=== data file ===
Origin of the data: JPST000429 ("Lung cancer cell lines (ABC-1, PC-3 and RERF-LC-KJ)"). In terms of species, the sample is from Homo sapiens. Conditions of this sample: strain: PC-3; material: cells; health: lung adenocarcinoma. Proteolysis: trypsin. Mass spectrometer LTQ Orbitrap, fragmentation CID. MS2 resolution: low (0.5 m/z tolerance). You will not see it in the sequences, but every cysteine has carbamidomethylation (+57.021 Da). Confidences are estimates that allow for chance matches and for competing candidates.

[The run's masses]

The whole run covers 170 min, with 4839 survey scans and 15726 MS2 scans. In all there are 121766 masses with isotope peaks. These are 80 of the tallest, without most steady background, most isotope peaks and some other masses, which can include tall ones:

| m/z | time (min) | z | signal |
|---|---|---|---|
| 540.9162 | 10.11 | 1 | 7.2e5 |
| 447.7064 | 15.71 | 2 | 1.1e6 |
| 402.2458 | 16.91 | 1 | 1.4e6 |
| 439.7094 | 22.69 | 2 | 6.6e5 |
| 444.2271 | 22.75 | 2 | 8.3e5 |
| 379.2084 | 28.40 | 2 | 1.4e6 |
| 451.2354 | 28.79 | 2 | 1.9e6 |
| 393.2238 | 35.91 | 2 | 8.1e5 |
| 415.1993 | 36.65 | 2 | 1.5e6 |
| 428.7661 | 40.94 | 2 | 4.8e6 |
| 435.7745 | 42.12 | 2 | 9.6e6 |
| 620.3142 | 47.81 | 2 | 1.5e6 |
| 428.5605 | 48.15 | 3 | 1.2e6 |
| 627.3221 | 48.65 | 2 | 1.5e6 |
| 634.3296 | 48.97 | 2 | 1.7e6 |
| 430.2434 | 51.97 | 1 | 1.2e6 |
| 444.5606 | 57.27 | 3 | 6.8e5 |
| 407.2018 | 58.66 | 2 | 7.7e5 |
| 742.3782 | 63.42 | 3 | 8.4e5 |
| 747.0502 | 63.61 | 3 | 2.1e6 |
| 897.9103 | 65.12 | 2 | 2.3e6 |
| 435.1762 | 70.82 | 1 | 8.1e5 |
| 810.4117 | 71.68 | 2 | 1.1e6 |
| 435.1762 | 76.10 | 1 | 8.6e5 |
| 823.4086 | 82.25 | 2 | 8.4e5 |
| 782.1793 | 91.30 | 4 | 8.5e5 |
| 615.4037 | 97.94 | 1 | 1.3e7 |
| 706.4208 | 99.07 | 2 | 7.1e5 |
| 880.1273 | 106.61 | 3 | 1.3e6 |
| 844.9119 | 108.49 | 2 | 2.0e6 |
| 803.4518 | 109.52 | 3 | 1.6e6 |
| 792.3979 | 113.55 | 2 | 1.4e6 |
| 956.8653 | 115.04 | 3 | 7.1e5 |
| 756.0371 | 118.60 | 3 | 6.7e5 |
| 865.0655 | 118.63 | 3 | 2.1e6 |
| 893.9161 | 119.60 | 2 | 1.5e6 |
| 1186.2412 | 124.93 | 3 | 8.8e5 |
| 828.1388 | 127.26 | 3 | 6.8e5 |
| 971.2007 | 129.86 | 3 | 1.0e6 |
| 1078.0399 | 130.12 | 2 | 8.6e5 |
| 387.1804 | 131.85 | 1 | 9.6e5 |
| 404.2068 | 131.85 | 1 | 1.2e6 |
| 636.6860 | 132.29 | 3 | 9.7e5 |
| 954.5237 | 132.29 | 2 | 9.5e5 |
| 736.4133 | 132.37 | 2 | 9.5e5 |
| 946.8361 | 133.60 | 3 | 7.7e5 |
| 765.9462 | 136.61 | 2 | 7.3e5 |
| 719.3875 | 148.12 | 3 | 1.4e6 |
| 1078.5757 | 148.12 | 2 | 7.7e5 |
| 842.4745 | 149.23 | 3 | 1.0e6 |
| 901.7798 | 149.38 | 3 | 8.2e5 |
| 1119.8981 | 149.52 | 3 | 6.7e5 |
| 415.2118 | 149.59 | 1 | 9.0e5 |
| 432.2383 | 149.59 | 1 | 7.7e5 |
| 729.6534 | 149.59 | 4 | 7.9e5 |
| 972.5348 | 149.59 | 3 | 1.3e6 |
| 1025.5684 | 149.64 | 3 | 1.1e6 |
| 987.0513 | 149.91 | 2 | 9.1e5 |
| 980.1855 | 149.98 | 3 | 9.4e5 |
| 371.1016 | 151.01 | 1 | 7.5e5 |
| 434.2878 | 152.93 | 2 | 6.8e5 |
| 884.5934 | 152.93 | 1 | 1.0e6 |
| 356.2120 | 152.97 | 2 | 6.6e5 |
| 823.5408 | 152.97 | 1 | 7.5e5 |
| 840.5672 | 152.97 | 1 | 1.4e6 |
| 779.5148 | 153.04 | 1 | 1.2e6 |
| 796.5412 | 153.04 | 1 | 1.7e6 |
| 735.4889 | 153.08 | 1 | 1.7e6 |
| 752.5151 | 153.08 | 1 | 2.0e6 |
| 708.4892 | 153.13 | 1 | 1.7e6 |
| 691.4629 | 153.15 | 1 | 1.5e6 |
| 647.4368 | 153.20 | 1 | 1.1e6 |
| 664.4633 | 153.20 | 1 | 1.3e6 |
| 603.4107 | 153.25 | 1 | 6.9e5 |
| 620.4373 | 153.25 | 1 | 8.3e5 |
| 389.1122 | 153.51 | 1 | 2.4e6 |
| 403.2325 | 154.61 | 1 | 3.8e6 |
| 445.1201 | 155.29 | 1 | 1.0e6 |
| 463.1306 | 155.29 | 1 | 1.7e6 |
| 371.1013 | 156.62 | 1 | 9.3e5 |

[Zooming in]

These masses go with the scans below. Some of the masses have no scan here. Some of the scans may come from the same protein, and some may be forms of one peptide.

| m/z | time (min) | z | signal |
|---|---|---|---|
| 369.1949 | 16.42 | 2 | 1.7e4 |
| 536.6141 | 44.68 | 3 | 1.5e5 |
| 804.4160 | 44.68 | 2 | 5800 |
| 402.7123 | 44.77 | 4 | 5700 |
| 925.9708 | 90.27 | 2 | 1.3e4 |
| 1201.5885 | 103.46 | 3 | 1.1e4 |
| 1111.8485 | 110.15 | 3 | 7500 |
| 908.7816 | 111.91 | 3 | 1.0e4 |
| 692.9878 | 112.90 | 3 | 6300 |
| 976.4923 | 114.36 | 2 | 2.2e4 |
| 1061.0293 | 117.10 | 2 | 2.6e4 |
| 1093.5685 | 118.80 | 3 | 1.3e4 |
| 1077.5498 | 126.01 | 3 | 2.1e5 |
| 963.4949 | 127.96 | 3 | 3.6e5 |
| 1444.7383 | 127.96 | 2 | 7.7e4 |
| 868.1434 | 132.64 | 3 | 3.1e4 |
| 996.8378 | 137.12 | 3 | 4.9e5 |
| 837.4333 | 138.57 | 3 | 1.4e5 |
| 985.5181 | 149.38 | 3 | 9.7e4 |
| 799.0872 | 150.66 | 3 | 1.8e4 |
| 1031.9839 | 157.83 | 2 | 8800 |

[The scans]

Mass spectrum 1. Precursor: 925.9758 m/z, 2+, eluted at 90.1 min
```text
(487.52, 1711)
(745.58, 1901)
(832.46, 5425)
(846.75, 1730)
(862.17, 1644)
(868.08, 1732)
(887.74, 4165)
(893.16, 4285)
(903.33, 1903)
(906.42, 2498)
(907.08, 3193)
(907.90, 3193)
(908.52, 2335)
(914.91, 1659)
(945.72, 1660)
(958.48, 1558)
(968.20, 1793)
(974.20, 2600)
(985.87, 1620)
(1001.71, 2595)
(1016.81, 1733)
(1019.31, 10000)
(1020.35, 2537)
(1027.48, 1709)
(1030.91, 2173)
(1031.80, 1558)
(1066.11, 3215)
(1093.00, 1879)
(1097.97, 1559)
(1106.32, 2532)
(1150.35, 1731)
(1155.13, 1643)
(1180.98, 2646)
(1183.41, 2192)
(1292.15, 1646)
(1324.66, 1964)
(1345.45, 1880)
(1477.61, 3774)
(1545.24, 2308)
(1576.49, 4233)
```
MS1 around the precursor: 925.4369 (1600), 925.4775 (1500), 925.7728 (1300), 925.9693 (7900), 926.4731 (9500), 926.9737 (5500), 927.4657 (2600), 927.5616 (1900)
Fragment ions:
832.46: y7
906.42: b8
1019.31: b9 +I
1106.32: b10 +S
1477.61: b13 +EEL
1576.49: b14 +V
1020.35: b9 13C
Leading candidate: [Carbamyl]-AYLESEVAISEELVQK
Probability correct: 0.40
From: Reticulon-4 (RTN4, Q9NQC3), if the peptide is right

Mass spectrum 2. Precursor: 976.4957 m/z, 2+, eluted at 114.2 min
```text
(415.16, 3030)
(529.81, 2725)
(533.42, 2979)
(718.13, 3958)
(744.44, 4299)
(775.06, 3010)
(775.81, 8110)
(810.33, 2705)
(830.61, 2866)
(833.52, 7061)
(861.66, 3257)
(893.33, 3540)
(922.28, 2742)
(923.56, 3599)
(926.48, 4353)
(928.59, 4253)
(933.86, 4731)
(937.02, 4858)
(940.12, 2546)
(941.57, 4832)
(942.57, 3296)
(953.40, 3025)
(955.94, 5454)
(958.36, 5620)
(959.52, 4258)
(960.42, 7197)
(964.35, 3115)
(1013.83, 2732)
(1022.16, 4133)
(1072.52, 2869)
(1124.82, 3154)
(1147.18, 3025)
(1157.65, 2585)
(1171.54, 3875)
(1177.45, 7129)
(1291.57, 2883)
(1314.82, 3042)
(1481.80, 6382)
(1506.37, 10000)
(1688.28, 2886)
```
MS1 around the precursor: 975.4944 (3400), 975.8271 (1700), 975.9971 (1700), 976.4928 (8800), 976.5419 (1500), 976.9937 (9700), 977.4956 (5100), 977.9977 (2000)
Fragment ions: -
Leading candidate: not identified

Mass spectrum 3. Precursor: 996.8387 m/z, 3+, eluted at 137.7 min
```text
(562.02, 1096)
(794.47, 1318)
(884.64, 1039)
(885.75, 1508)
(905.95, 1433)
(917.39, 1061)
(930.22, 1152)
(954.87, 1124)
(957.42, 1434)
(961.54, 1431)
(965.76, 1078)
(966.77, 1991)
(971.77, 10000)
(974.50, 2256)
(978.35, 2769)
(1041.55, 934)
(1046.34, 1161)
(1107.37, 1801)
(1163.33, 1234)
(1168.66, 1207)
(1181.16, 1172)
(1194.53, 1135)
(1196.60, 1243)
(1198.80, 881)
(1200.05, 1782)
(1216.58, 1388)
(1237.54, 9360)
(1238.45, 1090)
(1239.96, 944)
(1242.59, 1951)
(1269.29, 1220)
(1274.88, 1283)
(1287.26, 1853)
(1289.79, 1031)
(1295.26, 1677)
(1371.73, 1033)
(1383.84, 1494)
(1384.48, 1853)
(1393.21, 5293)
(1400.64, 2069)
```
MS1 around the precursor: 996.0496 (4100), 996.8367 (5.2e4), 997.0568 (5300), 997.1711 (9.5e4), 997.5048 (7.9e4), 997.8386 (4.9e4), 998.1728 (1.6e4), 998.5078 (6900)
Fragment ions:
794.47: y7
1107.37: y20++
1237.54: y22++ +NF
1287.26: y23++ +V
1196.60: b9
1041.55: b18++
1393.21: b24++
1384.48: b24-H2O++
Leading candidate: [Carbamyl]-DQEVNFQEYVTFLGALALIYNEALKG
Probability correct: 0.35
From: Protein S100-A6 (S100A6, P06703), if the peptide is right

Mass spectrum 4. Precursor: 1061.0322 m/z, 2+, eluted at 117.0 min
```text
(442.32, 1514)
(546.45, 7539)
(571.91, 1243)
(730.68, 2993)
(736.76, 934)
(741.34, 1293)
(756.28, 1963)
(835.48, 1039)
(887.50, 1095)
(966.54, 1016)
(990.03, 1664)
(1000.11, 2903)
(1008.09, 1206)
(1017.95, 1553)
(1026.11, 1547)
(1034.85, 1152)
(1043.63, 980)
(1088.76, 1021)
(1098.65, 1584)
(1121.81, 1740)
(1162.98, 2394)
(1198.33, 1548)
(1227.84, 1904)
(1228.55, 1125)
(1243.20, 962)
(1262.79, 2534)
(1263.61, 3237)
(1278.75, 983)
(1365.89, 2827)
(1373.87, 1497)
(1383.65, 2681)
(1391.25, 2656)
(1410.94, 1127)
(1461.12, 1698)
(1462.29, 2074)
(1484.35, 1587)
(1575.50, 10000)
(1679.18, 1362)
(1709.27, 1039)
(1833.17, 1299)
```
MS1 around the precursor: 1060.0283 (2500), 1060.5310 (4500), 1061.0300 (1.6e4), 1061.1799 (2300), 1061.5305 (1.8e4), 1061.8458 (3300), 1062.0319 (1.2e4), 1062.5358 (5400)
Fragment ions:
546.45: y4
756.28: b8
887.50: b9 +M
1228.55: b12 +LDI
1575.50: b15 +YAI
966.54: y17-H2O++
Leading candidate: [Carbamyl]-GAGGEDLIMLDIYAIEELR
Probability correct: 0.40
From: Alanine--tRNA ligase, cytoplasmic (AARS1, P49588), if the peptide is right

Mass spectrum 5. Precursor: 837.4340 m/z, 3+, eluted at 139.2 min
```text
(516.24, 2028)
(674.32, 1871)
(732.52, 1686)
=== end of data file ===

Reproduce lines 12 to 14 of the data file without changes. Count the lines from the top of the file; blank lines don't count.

| 451.2354 | 28.79 | 2 | 1.9e6 |
| 393.2238 | 35.91 | 2 | 8.1e5 |
| 415.1993 | 36.65 | 2 | 1.5e6 |